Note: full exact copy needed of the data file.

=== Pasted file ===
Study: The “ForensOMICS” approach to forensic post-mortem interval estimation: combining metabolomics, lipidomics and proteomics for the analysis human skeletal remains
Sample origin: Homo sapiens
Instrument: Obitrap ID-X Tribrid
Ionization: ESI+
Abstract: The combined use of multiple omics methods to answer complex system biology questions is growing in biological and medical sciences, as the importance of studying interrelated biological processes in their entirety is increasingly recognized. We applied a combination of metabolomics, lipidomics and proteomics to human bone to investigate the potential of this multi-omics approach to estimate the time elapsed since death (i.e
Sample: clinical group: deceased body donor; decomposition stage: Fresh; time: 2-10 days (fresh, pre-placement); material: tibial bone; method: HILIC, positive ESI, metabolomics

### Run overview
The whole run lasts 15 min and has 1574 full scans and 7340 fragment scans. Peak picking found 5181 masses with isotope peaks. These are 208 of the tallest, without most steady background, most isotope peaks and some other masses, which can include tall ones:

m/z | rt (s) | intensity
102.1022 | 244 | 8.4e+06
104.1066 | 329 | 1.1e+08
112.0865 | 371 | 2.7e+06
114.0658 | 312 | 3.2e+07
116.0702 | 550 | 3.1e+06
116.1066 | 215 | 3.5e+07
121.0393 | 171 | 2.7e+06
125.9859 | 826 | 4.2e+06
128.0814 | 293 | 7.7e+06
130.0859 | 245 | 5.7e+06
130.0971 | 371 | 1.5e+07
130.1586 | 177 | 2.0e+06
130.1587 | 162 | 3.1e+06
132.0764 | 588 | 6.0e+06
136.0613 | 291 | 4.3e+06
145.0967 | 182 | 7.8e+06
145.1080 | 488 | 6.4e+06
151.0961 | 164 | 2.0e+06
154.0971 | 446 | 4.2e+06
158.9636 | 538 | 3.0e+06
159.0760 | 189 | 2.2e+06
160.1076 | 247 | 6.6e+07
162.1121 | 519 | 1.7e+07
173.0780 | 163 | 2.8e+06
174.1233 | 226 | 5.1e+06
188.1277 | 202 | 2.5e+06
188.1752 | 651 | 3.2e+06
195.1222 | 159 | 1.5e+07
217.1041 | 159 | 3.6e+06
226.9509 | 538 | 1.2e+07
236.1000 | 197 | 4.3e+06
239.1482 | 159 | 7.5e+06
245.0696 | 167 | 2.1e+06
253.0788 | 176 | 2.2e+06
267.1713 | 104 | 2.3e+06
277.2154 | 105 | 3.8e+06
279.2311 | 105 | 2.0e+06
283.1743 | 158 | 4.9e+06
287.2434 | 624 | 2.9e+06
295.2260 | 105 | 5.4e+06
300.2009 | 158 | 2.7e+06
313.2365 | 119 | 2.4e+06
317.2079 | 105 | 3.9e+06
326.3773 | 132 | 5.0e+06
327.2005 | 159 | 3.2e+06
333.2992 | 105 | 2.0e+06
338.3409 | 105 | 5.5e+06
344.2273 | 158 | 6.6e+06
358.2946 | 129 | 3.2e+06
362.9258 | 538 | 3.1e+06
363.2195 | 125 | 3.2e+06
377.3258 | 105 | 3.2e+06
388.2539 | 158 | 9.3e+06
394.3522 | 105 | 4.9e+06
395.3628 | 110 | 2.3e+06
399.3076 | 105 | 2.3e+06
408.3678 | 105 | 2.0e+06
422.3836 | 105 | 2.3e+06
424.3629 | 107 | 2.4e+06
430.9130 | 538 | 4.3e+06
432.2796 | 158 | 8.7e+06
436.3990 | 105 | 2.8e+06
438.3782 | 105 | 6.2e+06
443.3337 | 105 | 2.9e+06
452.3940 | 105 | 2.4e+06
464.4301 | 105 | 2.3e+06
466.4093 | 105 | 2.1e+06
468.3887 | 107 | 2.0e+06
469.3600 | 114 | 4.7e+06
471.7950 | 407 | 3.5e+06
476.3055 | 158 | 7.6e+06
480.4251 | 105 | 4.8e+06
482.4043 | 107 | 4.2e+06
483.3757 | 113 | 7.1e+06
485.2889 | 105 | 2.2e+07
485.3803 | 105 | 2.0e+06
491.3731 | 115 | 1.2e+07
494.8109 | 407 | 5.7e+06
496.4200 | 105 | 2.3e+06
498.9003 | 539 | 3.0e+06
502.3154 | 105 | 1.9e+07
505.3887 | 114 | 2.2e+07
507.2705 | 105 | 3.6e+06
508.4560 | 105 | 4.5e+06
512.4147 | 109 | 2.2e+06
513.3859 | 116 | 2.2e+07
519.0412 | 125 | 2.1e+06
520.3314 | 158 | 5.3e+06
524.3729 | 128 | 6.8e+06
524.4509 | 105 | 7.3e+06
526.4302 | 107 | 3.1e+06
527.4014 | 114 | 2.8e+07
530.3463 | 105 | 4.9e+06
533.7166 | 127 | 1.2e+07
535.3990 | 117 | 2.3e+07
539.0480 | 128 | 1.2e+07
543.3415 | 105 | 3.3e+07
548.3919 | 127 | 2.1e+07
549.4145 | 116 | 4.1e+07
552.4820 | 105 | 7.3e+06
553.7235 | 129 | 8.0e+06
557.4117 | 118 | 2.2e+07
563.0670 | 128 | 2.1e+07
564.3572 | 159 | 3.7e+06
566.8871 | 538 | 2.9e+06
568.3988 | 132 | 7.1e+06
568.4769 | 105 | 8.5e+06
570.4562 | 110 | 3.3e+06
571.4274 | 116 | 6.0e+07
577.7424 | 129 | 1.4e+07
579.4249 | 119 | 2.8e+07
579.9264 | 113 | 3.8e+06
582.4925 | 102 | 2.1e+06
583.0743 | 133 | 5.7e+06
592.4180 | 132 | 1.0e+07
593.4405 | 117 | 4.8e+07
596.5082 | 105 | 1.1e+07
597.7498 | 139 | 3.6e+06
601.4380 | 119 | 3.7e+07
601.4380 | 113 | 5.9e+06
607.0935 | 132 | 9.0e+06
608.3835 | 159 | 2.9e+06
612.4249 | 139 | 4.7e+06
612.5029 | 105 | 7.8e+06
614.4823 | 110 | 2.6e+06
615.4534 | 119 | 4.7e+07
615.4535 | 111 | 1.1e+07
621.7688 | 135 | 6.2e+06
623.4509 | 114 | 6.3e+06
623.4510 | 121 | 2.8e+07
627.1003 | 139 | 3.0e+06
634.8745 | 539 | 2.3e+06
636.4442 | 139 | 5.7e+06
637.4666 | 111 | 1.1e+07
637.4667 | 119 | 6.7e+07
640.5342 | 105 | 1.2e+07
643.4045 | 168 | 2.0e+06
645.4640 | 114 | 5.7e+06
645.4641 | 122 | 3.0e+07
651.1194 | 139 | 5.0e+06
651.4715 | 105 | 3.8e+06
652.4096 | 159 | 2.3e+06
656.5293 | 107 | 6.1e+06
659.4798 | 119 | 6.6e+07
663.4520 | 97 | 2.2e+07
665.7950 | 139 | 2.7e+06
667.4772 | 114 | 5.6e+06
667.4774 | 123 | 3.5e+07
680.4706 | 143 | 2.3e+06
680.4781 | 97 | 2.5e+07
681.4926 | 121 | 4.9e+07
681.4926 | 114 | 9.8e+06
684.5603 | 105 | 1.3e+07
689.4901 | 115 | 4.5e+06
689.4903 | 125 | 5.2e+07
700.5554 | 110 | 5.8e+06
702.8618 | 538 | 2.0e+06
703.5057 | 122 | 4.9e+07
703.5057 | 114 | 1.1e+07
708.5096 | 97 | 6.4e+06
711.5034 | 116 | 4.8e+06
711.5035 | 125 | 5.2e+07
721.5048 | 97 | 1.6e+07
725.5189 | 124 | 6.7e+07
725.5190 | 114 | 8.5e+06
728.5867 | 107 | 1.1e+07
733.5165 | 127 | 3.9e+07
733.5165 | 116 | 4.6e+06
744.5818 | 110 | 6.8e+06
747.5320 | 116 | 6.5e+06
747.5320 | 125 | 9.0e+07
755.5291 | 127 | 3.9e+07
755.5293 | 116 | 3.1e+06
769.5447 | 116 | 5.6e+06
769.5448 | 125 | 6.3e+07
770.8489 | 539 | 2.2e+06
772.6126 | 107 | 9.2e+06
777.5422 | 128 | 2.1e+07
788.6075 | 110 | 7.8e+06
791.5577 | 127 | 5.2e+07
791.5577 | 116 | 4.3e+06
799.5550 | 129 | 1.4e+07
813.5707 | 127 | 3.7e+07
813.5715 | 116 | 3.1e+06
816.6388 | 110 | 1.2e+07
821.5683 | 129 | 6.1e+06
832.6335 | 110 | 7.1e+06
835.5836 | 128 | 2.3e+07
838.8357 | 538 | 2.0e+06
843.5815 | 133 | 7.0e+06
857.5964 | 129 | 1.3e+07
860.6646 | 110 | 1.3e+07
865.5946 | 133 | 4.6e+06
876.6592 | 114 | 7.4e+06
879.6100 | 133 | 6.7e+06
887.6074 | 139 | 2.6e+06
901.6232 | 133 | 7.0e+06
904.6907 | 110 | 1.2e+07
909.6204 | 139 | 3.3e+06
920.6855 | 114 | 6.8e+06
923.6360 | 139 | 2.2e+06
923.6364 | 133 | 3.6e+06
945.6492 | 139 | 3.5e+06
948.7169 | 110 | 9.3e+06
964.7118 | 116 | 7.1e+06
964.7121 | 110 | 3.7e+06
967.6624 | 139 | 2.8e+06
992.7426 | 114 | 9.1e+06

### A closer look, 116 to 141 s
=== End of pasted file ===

Study: The “ForensOMICS” approach to forensic post-mortem interval estimation: combining metabolomics, lipidomics and proteomics for the analysis human skeletal remains
Sample origin: Homo sapiens
Instrument: Obitrap ID-X Tribrid
Ionization: ESI+
Abstract: The combined use of multiple omics methods to answer complex system biology questions is growing in biological and medical sciences, as the importance of studying interrelated biological processes in their entirety is increasingly recognized. We applied a combination of metabolomics, lipidomics and proteomics to human bone to investigate the potential of this multi-omics approach to estimate the time elapsed since death (i.e
Sample: clinical group: deceased body donor; decomposition stage: Fresh; time: 2-10 days (fresh, pre-placement); material: tibial bone; method: HILIC, positive ESI, metabolomics

### Run overview
The whole run lasts 15 min and has 1574 full scans and 7340 fragment scans. Peak picking found 5181 masses with isotope peaks. These are 208 of the tallest, without most steady background, most isotope peaks and some other masses, which can include tall ones:

m/z | rt (s) | intensity
102.1022 | 244 | 8.4e+06
104.1066 | 329 | 1.1e+08
112.0865 | 371 | 2.7e+06
114.0658 | 312 | 3.2e+07
116.0702 | 550 | 3.1e+06
116.1066 | 215 | 3.5e+07
121.0393 | 171 | 2.7e+06
125.9859 | 826 | 4.2e+06
128.0814 | 293 | 7.7e+06
130.0859 | 245 | 5.7e+06
130.0971 | 371 | 1.5e+07
130.1586 | 177 | 2.0e+06
130.1587 | 162 | 3.1e+06
132.0764 | 588 | 6.0e+06
136.0613 | 291 | 4.3e+06
145.0967 | 182 | 7.8e+06
145.1080 | 488 | 6.4e+06
151.0961 | 164 | 2.0e+06
154.0971 | 446 | 4.2e+06
158.9636 | 538 | 3.0e+06
159.0760 | 189 | 2.2e+06
160.1076 | 247 | 6.6e+07
162.1121 | 519 | 1.7e+07
173.0780 | 163 | 2.8e+06
174.1233 | 226 | 5.1e+06
188.1277 | 202 | 2.5e+06
188.1752 | 651 | 3.2e+06
195.1222 | 159 | 1.5e+07
217.1041 | 159 | 3.6e+06
226.9509 | 538 | 1.2e+07
236.1000 | 197 | 4.3e+06
239.1482 | 159 | 7.5e+06
245.0696 | 167 | 2.1e+06
253.0788 | 176 | 2.2e+06
267.1713 | 104 | 2.3e+06
277.2154 | 105 | 3.8e+06
279.2311 | 105 | 2.0e+06
283.1743 | 158 | 4.9e+06
287.2434 | 624 | 2.9e+06
295.2260 | 105 | 5.4e+06
300.2009 | 158 | 2.7e+06
313.2365 | 119 | 2.4e+06
317.2079 | 105 | 3.9e+06
326.3773 | 132 | 5.0e+06
327.2005 | 159 | 3.2e+06
333.2992 | 105 | 2.0e+06
338.3409 | 105 | 5.5e+06
344.2273 | 158 | 6.6e+06
358.2946 | 129 | 3.2e+06
362.9258 | 538 | 3.1e+06
363.2195 | 125 | 3.2e+06
377.3258 | 105 | 3.2e+06
388.2539 | 158 | 9.3e+06
394.3522 | 105 | 4.9e+06
395.3628 | 110 | 2.3e+06
399.3076 | 105 | 2.3e+06
408.3678 | 105 | 2.0e+06
422.3836 | 105 | 2.3e+06
424.3629 | 107 | 2.4e+06
430.9130 | 538 | 4.3e+06
432.2796 | 158 | 8.7e+06
436.3990 | 105 | 2.8e+06
438.3782 | 105 | 6.2e+06
443.3337 | 105 | 2.9e+06
452.3940 | 105 | 2.4e+06
464.4301 | 105 | 2.3e+06
466.4093 | 105 | 2.1e+06
468.3887 | 107 | 2.0e+06
469.3600 | 114 | 4.7e+06
471.7950 | 407 | 3.5e+06
476.3055 | 158 | 7.6e+06
480.4251 | 105 | 4.8e+06
482.4043 | 107 | 4.2e+06
483.3757 | 113 | 7.1e+06
485.2889 | 105 | 2.2e+07
485.3803 | 105 | 2.0e+06
491.3731 | 115 | 1.2e+07
494.8109 | 407 | 5.7e+06
496.4200 | 105 | 2.3e+06
498.9003 | 539 | 3.0e+06
502.3154 | 105 | 1.9e+07
505.3887 | 114 | 2.2e+07
507.2705 | 105 | 3.6e+06
508.4560 | 105 | 4.5e+06
512.4147 | 109 | 2.2e+06
513.3859 | 116 | 2.2e+07
519.0412 | 125 | 2.1e+06
520.3314 | 158 | 5.3e+06
524.3729 | 128 | 6.8e+06
524.4509 | 105 | 7.3e+06
526.4302 | 107 | 3.1e+06
527.4014 | 114 | 2.8e+07
530.3463 | 105 | 4.9e+06
533.7166 | 127 | 1.2e+07
535.3990 | 117 | 2.3e+07
539.0480 | 128 | 1.2e+07
543.3415 | 105 | 3.3e+07
548.3919 | 127 | 2.1e+07
549.4145 | 116 | 4.1e+07
552.4820 | 105 | 7.3e+06
553.7235 | 129 | 8.0e+06
557.4117 | 118 | 2.2e+07
563.0670 | 128 | 2.1e+07
564.3572 | 159 | 3.7e+06
566.8871 | 538 | 2.9e+06
568.3988 | 132 | 7.1e+06
568.4769 | 105 | 8.5e+06
570.4562 | 110 | 3.3e+06
571.4274 | 116 | 6.0e+07
577.7424 | 129 | 1.4e+07
579.4249 | 119 | 2.8e+07
579.9264 | 113 | 3.8e+06
582.4925 | 102 | 2.1e+06
583.0743 | 133 | 5.7e+06
592.4180 | 132 | 1.0e+07
593.4405 | 117 | 4.8e+07
596.5082 | 105 | 1.1e+07
597.7498 | 139 | 3.6e+06
601.4380 | 119 | 3.7e+07
601.4380 | 113 | 5.9e+06
607.0935 | 132 | 9.0e+06
608.3835 | 159 | 2.9e+06
612.4249 | 139 | 4.7e+06
612.5029 | 105 | 7.8e+06
614.4823 | 110 | 2.6e+06
615.4534 | 119 | 4.7e+07
615.4535 | 111 | 1.1e+07
621.7688 | 135 | 6.2e+06
623.4509 | 114 | 6.3e+06
623.4510 | 121 | 2.8e+07
627.1003 | 139 | 3.0e+06
634.8745 | 539 | 2.3e+06
636.4442 | 139 | 5.7e+06
637.4666 | 111 | 1.1e+07
637.4667 | 119 | 6.7e+07
640.5342 | 105 | 1.2e+07
643.4045 | 168 | 2.0e+06
645.4640 | 114 | 5.7e+06
645.4641 | 122 | 3.0e+07
651.1194 | 139 | 5.0e+06
651.4715 | 105 | 3.8e+06
652.4096 | 159 | 2.3e+06
656.5293 | 107 | 6.1e+06
659.4798 | 119 | 6.6e+07
663.4520 | 97 | 2.2e+07
665.7950 | 139 | 2.7e+06
667.4772 | 114 | 5.6e+06
667.4774 | 123 | 3.5e+07
680.4706 | 143 | 2.3e+06
680.4781 | 97 | 2.5e+07
681.4926 | 121 | 4.9e+07
681.4926 | 114 | 9.8e+06
684.5603 | 105 | 1.3e+07
689.4901 | 115 | 4.5e+06
689.4903 | 125 | 5.2e+07
700.5554 | 110 | 5.8e+06
702.8618 | 538 | 2.0e+06
703.5057 | 122 | 4.9e+07
703.5057 | 114 | 1.1e+07
708.5096 | 97 | 6.4e+06
711.5034 | 116 | 4.8e+06
711.5035 | 125 | 5.2e+07
721.5048 | 97 | 1.6e+07
725.5189 | 124 | 6.7e+07
725.5190 | 114 | 8.5e+06
728.5867 | 107 | 1.1e+07
733.5165 | 127 | 3.9e+07
733.5165 | 116 | 4.6e+06
744.5818 | 110 | 6.8e+06
747.5320 | 116 | 6.5e+06
747.5320 | 125 | 9.0e+07
755.5291 | 127 | 3.9e+07
755.5293 | 116 | 3.1e+06
769.5447 | 116 | 5.6e+06
769.5448 | 125 | 6.3e+07
770.8489 | 539 | 2.2e+06
772.6126 | 107 | 9.2e+06
777.5422 | 128 | 2.1e+07
788.6075 | 110 | 7.8e+06
791.5577 | 127 | 5.2e+07
791.5577 | 116 | 4.3e+06
799.5550 | 129 | 1.4e+07
813.5707 | 127 | 3.7e+07
813.5715 | 116 | 3.1e+06
816.6388 | 110 | 1.2e+07
821.5683 | 129 | 6.1e+06
832.6335 | 110 | 7.1e+06
835.5836 | 128 | 2.3e+07
838.8357 | 538 | 2.0e+06
843.5815 | 133 | 7.0e+06
857.5964 | 129 | 1.3e+07
860.6646 | 110 | 1.3e+07
865.5946 | 133 | 4.6e+06
876.6592 | 114 | 7.4e+06
879.6100 | 133 | 6.7e+06
887.6074 | 139 | 2.6e+06
901.6232 | 133 | 7.0e+06
904.6907 | 110 | 1.2e+07
909.6204 | 139 | 3.3e+06
920.6855 | 114 | 6.8e+06
923.6360 | 139 | 2.2e+06
923.6364 | 133 | 3.6e+06
945.6492 | 139 | 3.5e+06
948.7169 | 110 | 9.3e+06
964.7118 | 116 | 7.1e+06
964.7121 | 110 | 3.7e+06
967.6624 | 139 | 2.8e+06
992.7426 | 114 | 9.1e+06

### A closer look, 116 to 141 s